David Wain’s Aisle Six
Wain’s short start directorial debut is a student film he made at NYU, which is where he got together with the group of friends he later made The State with and continues to work with and employ. Titled Aisle Six, it stars two members of that troupe, Thomas Lennon and Joe Lo Truglio (and features the voice of Kerri Kenney-Silver’s dad, Larry Kenney), and as an absurd teen movie where plumbing is a hobby for cool kids and electric work is rebellious activity, it kind of feels like an extended sketch from their later comedy show. Also collaborating with Wain early on is composer Craig Wedren, who is next scoring Wain’s upcoming feature They Came Together (debuting at Sundance this week). Only true Wain and Stella and Wainy Days fans will understand and get this weird foreshadowing effort:
Gary Fleder’s Animal Instinct
If you’re not as familiar with Fleder’s name, you’re at least aware of his latest feature, the recently released Homefront. He also made Things To Do In Denver When You’re Dead, Don’t Say a Word and Runaway Jury. His short start, which followed the near-feature-length video Michael Jordan: Air Time, is another documentary work titled Animal Instinct. It’s about a boxer named Philip Paolina who dreams of being an actor and also features Mickey Rourke as the guy’s friend and idol. It’s a fine character study that definitely makes me sad that Fleder hasn’t done a doc since, especially when he’s done junk like Impostor instead. Watch it below courtesy of the filmmaker.
Matt O’Callaghan’s Itsy-Bitsy Spider and Eric Darnell’s Gas Planet
As for the two animators, neither are household names today, but you may know O’Callaghan’s work as the director of Curious George and Open Season 2 plus some recent Looney Tunes shorts that make sense coming from the guy who made Itsy-Bitsy Spider, which is more cartoon episode than short film and features the voices of Jim Carrey and Thora Birch. You can watch it on YouTube. As for Darnell, he’s the co-director of Antz and the three Madagascar features. His short is the rather stupid but still kinda fun Gas Planet, basically about farting aliens. You might have seen it on MTV back in the day. Now you can see it below.
Other shorts from that class that I’d love to see include a silly work of fiction from Jarecki, who is mostly now a documentarian, titled Season of the Lifterbees, which went on to win a Student Academy Award. Another student work was from then-animator Mitchell (he’d go onto features of live-action, animation and hybrid varieties) called Frannie’s Christmas, part of which you can see in a restoration sample on Vimeo.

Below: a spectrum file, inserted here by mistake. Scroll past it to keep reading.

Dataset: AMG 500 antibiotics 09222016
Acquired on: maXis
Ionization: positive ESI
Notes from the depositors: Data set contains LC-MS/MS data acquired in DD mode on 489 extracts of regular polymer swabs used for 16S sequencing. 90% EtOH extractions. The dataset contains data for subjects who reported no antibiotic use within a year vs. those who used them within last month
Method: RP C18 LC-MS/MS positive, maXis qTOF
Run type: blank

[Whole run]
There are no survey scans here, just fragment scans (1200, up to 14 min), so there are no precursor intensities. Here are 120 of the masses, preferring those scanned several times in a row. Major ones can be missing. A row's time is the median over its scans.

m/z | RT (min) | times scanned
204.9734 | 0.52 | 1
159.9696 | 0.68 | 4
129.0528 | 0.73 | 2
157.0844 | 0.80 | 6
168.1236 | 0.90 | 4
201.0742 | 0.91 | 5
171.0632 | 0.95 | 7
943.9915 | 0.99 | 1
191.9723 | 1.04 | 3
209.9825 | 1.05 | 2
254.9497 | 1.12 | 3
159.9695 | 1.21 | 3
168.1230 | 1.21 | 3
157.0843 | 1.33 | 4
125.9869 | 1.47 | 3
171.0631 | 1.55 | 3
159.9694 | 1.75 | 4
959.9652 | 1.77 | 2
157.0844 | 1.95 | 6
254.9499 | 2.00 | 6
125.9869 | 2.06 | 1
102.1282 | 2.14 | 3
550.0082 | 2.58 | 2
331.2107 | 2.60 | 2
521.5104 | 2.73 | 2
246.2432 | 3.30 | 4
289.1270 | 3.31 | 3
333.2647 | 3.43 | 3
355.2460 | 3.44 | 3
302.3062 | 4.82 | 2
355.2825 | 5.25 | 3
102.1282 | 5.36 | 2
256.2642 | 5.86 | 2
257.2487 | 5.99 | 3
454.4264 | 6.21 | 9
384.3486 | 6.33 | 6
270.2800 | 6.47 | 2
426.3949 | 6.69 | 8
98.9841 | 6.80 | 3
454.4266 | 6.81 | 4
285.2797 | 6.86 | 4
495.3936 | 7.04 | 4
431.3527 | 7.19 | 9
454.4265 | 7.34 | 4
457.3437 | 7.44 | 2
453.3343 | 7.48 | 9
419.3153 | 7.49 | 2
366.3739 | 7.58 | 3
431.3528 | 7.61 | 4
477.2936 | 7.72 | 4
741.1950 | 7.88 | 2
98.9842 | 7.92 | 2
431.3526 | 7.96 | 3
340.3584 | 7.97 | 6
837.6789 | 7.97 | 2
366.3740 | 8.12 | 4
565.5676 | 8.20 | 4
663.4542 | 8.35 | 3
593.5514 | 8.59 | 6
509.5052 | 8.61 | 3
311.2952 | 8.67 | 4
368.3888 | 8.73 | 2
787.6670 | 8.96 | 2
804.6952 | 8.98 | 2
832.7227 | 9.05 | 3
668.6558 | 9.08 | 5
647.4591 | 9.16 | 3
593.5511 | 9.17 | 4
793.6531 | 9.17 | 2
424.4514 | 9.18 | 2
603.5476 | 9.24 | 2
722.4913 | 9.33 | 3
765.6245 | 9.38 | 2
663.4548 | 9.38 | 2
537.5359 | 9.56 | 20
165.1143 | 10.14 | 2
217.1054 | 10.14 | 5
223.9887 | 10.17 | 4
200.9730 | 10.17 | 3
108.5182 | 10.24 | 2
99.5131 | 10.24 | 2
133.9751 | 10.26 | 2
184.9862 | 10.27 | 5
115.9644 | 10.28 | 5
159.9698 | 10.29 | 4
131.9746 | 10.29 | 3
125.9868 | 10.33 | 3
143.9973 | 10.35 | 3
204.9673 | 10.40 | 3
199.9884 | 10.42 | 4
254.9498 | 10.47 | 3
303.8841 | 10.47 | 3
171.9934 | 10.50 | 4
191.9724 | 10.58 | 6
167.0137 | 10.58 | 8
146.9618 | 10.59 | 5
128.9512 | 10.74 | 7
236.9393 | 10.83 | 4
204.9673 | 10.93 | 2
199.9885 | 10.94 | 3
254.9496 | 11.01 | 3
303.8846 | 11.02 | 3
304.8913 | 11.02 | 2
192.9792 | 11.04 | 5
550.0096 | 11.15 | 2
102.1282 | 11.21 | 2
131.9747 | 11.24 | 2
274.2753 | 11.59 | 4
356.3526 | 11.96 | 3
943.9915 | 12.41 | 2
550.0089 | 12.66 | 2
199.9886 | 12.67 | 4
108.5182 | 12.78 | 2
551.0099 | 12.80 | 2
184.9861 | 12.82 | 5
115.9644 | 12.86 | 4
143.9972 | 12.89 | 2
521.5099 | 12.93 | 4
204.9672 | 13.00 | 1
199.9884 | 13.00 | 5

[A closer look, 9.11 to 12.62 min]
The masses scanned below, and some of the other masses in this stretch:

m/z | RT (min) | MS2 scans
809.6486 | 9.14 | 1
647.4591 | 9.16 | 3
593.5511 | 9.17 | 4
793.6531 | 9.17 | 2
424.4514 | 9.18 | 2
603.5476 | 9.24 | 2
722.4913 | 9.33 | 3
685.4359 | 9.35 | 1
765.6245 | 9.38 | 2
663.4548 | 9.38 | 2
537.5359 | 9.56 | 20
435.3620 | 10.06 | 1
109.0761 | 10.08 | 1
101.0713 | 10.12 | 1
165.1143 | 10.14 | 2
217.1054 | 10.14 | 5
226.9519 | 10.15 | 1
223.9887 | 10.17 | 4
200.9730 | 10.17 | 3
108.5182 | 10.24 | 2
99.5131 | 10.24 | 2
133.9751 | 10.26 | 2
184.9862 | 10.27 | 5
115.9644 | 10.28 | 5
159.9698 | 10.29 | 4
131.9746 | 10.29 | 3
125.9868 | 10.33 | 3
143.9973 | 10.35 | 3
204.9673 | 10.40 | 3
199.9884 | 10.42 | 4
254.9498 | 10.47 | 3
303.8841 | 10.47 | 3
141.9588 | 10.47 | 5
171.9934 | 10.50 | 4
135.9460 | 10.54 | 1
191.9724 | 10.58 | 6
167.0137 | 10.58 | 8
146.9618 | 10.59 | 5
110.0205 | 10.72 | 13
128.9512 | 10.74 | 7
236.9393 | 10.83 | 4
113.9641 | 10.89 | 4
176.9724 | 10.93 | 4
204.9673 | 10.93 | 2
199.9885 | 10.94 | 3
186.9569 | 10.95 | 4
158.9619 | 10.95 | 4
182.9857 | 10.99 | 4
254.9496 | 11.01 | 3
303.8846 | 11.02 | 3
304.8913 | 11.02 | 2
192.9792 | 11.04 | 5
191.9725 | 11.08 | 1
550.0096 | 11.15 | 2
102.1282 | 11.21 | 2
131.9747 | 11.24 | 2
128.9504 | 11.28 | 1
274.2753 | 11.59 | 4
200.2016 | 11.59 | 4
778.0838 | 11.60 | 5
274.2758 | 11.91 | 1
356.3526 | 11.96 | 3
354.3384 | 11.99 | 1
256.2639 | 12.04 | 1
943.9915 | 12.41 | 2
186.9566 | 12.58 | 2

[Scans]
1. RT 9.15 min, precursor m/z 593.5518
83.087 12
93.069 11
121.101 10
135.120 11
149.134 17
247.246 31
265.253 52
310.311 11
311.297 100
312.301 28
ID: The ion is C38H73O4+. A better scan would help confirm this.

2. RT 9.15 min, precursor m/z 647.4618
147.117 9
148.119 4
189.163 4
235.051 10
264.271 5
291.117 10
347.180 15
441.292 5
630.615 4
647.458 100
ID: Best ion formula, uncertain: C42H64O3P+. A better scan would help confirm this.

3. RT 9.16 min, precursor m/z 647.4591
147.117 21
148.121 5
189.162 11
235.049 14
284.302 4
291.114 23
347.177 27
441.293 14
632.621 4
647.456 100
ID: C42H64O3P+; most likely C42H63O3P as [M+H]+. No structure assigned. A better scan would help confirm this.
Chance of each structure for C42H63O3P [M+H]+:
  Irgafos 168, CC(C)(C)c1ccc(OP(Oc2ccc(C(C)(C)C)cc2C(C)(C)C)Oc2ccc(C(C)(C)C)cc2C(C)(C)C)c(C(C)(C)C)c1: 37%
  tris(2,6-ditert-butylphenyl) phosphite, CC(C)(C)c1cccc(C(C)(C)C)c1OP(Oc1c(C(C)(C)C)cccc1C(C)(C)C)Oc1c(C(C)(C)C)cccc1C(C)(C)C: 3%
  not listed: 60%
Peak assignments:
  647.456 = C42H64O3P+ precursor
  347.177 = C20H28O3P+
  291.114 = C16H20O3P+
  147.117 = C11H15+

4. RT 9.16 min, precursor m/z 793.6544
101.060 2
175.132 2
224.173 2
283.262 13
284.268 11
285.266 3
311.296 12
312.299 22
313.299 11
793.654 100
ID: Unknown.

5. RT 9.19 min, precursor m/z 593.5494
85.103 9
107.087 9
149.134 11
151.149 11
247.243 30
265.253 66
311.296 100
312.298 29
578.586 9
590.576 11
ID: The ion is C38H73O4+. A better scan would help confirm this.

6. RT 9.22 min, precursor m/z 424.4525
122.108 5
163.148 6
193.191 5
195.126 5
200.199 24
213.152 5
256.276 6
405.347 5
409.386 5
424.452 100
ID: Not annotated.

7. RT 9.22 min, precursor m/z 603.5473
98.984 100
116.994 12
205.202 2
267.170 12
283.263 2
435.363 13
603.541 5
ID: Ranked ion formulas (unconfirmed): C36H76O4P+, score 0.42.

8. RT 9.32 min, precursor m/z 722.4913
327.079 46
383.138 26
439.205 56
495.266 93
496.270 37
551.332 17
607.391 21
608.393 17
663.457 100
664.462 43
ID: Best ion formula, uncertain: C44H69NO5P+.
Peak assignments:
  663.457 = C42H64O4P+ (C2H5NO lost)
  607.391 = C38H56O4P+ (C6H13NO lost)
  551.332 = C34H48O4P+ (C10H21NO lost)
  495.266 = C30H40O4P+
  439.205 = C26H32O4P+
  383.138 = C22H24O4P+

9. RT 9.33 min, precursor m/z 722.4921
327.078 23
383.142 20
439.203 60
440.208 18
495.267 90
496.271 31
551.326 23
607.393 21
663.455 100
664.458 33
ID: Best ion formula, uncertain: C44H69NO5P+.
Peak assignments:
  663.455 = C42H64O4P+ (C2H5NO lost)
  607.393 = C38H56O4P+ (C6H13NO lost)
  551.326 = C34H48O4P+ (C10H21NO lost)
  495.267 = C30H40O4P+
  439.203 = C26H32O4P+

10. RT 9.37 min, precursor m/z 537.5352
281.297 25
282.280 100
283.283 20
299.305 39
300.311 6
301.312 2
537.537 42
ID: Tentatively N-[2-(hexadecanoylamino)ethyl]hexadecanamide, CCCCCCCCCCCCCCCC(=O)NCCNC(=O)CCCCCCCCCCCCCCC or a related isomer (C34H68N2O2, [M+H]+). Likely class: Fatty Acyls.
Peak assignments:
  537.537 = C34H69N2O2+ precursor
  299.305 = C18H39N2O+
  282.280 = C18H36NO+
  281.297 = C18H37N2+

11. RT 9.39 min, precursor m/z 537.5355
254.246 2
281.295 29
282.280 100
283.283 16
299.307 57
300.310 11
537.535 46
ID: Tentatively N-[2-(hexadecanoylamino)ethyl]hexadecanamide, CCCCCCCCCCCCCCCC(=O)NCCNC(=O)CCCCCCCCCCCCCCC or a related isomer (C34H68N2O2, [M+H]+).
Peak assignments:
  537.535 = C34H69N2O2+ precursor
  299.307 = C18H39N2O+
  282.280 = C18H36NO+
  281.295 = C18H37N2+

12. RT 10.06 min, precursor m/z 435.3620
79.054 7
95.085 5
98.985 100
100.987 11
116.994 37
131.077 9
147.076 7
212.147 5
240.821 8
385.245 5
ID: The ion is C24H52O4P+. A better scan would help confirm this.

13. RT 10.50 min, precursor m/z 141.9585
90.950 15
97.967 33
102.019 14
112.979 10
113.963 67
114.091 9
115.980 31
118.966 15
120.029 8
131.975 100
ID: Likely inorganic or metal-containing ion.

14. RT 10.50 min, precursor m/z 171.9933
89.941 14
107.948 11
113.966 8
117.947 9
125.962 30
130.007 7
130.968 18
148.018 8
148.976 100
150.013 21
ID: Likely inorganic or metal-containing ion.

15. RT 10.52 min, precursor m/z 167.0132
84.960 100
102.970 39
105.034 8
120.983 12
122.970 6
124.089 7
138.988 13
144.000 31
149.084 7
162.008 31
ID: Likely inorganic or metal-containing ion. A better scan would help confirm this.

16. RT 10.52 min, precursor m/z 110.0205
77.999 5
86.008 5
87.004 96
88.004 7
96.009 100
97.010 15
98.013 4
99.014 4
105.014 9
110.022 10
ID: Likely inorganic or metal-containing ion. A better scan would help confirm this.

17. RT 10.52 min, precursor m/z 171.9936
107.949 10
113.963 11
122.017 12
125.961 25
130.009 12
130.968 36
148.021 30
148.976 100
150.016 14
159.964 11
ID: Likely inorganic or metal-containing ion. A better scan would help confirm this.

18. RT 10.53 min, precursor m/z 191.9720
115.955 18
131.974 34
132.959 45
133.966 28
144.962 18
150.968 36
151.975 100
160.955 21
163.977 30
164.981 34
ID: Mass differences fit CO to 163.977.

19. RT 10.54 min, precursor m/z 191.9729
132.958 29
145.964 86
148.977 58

Jenkins, whose Slums of Beverly Hills and The Savages also played Sundance, had a quirky black and white something called Fugitive Love. Sichel, who made the 1997 feature All Over Me with her sister and now teaches at NYU, had Amnesia, which was in the experimental shorts section. Demme’s short, only a start if you dismiss his Dennis Leary comedy special from 1992, is called The Bet and is about brothers, one of whom has a gambling problem and ultimately a mob problem.
1993 was an interesting year for short starts in general, some that debuted later on at the Toronto and Telluride Film Festivals. Outside of the Sundance program, we got Ben Affleck‘s embarrassing I Killed My Lesbian Wife, Hung Her on a Meat Hook, and Now I Have a Three-Picture Deal at Disney (previously written about here), Steve McQueen‘s Bear (an installation film) and Edgar Wright‘s Dead Right (previously written about here).
Christian Taylor’s The Lady in Waiting
I leave you with one more short to check out, and that’s Taylor’s The Lady in Waiting. It won the Student Academy Award and then, as I stated before, was nominated for the real deal Oscar. Taylor isn’t one to otherwise get a short start post all his own since he’s become a writer and producer for TV (Lost; Star Wars: The Clone Wars; Teen Wolf). The film is about an upscale elderly lady stuck in an elevator with a lower class drag queen. As simple and wonderful as that. It’s used as a model for short filmmaking, though while it’s great it isn’t exactly the best film on this post (the two Andersons’ are hard to beat). Watch below.